Tuesday, March 6, 2012

Tutorial two - Occupational Engagement, Doing, Being, Becoming and Belonging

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The chosen occupation that I focused on was arts and crafts. Crafts are defined as "Skill in doing or making something, as in the arts” (The Free Dictionary, 2008). Arts are defined as “The expression or application of human creative skill and imagination, typically in a visual form such as painting or sculpture” (Google, n.d.). I chose this occupation due to the fact I had been helping with arts and crafts in my fieldwork setting. I was placed in a rest home and hospital and had been taking the elderly residents for weekly arts and crafts.

"The concept of doing includes purposeful, goal-orientated activities; doing has been the traditional preoccupation of occupational therapy" (Hammell, 1998a). For example, Image 2 in my PowerPoint is showing doing. To the residents at the rest home and hospital where I was doing fieldwork, this was purposeful. Doing is also goal orientated, for example Image 6 on the PowerPoint shows a paint brush and paint, the goal of this would be to complete the painting by the end of the 3 hour session.

Hammell, 1998a states "being has been defined as time taken to reflect, be introspective or meditative, and to be appreciative of art, music and nature". Image 8 on my PowerPoint represents the young children being appreciative of art, by going to the museum. Another example is image 9, which shows a card being handed to another person, this shows that the person receiving the card is appreciative of the time and effort that went into making the card.

Rebeiro, 2001 used the term belonging" to describe the necessary contribution of social interaction, mutual support and friendship, and the sense of being included, to occupational perfromance and life satisfaction". Image 3 is a good picture of to belong, it shows the two elderly people smiling and being happy, they are enjoying each other’s company while doing the art and crafts and both feel included and are getting social interaction at the same time.

"Becoming describes the idea that people can envision future selves and possible lifes, explore new opportunities and harbour ideas about who or what they wish to become over the course of their biographies and how their lives might be experienced as worthwhile" (Hammell, 1998a). Image 21 is to show that elderly people need to have something to do; they thrive on keeping busy and having meaningful occupations.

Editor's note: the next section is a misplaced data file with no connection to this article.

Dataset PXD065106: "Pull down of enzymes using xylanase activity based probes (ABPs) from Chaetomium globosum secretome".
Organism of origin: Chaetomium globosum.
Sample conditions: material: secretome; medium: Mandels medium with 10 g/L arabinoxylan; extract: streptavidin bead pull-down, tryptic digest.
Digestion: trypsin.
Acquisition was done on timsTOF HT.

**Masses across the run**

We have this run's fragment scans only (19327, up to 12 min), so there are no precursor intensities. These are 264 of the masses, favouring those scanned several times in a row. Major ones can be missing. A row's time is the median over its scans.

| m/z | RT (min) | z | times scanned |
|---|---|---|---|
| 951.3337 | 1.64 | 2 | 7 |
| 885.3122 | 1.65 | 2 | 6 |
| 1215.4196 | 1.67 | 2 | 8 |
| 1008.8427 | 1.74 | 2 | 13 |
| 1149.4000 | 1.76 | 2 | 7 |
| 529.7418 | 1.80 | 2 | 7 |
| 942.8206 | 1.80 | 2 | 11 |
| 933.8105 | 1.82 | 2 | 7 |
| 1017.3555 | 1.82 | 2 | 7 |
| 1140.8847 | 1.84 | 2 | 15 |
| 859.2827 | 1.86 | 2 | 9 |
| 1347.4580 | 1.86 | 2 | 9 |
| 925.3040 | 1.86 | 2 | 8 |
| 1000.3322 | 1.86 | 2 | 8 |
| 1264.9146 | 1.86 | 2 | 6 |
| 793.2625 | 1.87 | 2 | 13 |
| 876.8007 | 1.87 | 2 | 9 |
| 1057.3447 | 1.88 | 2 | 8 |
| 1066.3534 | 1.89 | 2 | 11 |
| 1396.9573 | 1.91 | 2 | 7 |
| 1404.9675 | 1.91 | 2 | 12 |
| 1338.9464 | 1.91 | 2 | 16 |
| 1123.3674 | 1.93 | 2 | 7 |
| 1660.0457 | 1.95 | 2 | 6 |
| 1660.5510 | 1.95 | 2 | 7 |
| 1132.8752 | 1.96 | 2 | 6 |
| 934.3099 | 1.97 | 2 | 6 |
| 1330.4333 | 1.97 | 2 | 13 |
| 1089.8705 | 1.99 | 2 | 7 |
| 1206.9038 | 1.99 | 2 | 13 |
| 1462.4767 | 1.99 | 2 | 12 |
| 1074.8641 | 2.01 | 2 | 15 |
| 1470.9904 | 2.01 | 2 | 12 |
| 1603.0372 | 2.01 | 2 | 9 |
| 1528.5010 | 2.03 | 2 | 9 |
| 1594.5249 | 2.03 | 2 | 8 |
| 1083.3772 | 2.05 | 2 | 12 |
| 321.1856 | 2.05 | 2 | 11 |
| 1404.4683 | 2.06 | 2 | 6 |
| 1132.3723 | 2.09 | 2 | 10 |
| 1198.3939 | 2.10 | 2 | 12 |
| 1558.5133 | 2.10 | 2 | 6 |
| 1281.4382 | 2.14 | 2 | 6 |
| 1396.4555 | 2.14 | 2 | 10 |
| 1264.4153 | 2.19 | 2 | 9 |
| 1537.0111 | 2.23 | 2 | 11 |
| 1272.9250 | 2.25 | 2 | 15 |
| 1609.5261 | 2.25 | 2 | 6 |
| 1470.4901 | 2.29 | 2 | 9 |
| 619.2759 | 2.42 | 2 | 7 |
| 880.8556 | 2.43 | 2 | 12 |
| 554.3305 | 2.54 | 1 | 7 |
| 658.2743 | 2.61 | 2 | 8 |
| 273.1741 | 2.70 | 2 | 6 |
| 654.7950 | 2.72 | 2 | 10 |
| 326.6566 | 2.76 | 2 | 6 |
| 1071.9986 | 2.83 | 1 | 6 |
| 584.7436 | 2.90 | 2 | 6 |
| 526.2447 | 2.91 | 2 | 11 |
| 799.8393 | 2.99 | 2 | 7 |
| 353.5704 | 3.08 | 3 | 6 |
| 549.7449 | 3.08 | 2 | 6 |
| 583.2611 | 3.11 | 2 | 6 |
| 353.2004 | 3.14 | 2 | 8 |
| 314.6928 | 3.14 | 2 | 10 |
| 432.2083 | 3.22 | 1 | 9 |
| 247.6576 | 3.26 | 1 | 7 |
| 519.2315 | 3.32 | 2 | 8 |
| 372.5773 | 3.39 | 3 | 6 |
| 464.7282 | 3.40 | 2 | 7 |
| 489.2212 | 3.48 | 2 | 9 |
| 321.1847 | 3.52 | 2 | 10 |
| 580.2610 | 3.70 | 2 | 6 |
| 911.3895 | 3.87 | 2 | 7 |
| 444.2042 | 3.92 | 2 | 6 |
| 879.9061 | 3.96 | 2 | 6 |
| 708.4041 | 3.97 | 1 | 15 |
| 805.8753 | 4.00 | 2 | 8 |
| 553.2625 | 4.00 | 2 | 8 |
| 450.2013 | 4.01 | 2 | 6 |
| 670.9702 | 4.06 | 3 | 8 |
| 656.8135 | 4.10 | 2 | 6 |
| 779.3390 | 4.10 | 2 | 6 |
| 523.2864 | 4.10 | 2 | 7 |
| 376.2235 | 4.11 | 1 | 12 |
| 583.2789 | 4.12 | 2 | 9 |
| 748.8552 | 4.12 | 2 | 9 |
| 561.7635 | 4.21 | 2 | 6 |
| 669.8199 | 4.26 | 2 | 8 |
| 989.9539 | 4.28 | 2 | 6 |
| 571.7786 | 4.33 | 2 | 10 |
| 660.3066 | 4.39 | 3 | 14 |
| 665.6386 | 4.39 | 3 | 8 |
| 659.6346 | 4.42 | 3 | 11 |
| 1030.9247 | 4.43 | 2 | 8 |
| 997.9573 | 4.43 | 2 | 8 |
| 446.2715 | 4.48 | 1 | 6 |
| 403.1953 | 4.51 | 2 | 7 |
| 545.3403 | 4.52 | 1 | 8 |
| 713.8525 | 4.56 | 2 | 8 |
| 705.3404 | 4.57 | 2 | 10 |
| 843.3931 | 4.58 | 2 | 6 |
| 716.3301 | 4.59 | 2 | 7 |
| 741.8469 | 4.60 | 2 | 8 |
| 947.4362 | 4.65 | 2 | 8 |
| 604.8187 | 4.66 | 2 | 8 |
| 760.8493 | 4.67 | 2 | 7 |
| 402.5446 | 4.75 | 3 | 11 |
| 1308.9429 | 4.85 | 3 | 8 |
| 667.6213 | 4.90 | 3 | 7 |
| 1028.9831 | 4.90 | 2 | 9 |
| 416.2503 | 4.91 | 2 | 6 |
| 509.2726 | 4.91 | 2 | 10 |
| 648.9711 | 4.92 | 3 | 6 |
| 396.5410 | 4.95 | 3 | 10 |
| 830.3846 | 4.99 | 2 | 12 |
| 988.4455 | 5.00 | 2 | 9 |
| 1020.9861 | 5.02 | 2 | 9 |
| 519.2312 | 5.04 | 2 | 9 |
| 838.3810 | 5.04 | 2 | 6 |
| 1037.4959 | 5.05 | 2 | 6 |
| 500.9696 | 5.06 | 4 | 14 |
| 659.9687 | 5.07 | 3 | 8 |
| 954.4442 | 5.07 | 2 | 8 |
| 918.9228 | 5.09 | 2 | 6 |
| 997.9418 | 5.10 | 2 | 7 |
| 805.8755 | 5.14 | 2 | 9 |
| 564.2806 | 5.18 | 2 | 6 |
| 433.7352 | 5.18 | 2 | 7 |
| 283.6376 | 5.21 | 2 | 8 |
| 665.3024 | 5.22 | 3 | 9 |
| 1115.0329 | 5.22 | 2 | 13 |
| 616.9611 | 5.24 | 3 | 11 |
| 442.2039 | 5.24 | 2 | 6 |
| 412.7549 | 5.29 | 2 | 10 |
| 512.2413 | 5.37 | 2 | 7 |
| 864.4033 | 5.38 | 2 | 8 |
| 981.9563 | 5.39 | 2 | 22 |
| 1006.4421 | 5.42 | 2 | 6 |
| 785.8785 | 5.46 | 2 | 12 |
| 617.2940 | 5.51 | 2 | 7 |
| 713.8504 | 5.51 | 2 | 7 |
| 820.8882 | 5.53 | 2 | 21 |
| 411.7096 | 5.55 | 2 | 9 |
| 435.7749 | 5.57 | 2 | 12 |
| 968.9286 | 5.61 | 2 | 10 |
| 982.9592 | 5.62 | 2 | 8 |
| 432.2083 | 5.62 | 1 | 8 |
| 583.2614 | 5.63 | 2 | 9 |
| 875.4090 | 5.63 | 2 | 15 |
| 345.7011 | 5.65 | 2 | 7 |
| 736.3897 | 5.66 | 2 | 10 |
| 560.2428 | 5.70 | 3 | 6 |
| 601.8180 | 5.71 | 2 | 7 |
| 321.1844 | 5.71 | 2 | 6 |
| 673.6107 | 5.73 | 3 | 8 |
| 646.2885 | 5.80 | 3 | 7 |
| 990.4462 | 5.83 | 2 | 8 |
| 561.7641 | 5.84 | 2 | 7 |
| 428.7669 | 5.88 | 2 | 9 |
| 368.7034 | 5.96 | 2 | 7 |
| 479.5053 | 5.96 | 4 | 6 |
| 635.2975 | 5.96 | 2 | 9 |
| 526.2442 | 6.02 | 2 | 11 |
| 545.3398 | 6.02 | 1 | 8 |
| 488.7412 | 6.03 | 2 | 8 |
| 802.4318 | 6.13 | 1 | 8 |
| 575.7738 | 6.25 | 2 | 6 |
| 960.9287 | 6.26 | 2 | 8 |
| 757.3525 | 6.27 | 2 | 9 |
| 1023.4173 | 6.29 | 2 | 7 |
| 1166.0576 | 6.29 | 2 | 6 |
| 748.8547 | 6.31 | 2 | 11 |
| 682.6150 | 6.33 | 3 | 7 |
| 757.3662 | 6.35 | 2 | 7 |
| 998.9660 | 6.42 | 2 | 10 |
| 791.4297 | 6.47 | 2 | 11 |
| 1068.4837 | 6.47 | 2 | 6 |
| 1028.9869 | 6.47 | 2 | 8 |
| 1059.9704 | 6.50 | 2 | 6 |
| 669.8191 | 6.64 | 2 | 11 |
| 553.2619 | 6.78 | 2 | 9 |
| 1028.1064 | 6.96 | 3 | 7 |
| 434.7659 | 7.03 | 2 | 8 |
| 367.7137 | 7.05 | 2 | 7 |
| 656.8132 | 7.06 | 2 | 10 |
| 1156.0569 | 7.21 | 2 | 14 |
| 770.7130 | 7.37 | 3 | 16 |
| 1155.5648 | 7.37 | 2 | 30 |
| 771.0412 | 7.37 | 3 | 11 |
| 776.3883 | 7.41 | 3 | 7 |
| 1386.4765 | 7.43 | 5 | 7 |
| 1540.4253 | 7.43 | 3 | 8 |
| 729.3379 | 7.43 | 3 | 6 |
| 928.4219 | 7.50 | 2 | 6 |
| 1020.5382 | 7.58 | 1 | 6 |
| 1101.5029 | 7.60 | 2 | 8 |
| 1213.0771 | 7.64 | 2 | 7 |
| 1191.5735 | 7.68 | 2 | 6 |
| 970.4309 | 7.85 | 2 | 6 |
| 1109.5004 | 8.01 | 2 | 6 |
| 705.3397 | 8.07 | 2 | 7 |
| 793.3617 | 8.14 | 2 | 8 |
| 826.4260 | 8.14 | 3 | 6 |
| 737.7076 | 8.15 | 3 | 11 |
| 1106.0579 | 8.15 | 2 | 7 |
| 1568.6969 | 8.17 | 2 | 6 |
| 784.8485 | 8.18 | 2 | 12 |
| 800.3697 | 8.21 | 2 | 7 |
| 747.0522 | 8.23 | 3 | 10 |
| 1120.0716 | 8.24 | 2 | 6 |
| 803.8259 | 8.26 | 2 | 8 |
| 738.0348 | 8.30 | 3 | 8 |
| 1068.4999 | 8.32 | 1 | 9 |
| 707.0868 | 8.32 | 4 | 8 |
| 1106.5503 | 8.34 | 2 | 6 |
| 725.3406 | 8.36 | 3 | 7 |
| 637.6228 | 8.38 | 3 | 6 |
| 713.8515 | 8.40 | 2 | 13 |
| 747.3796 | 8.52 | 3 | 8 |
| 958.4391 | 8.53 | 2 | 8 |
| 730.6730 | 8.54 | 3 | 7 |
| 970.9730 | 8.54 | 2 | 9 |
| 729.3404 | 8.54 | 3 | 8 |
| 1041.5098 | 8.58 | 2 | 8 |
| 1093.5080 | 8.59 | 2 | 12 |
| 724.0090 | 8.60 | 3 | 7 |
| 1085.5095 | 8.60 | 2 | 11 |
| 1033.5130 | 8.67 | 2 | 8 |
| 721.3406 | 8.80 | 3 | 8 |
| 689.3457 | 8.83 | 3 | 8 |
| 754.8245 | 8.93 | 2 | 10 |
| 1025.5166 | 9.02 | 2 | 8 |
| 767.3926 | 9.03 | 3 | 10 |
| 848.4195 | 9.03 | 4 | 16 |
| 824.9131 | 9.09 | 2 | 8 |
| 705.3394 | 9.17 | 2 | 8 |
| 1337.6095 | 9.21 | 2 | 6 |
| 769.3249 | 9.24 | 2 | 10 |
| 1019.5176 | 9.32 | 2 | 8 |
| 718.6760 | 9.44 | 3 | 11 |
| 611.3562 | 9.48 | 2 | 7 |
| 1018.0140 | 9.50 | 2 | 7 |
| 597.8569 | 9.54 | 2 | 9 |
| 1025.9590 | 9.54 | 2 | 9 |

The three ethical considerations that I made in relation to my images were informed consent, authenticity of online material and using appropriate photos. I made sure when I took my own 5 images, which I had permission from the person who would be in the background. I tried to keep people out of the images as much as I could. When I used the pictures of the internet, I made sure that it was all referenced so that the person who had originally taken the photo gets the credit they deserve for the photo they took. Also before I took the photos off the website I checked the authenticity of the website, and where it was from. This gives me a good clue whether it was going to be a good image to use. Most of the images that I chose where from rest homes or hospitals who do the same arts and crafts as the fieldwork placement that I was placed at. I only used appropriate photos which were relevant to the topic I was doing. You don’t want to do anything that would cause physical or emotional harm to your subjects.


Google. (n.d.). Define art. Retrieved from https://www.google.co.nz/#hl=en&output=search&sclient=psy-ab&q=define+arts&oq=define+arts&aq=f&aqi=g4&aql=1&gs_l=hp.3

Hammell, K.W. (1998a). From the neck up : Quality in life following high spinal cord injury.Vancouver, BC: The University of British Columbia, Unpublished doctoral disseration.

Reberio, K.L., Day, D., Semeniuk, B., O'Brien, M., & Wilson, B. (2001). Northern initative for social action: An occupational based mental health programme. American Journal of Occupational Therapy, 55, 493,500.

The Free Dictionary. (2008). Craft - definition. Retrieved from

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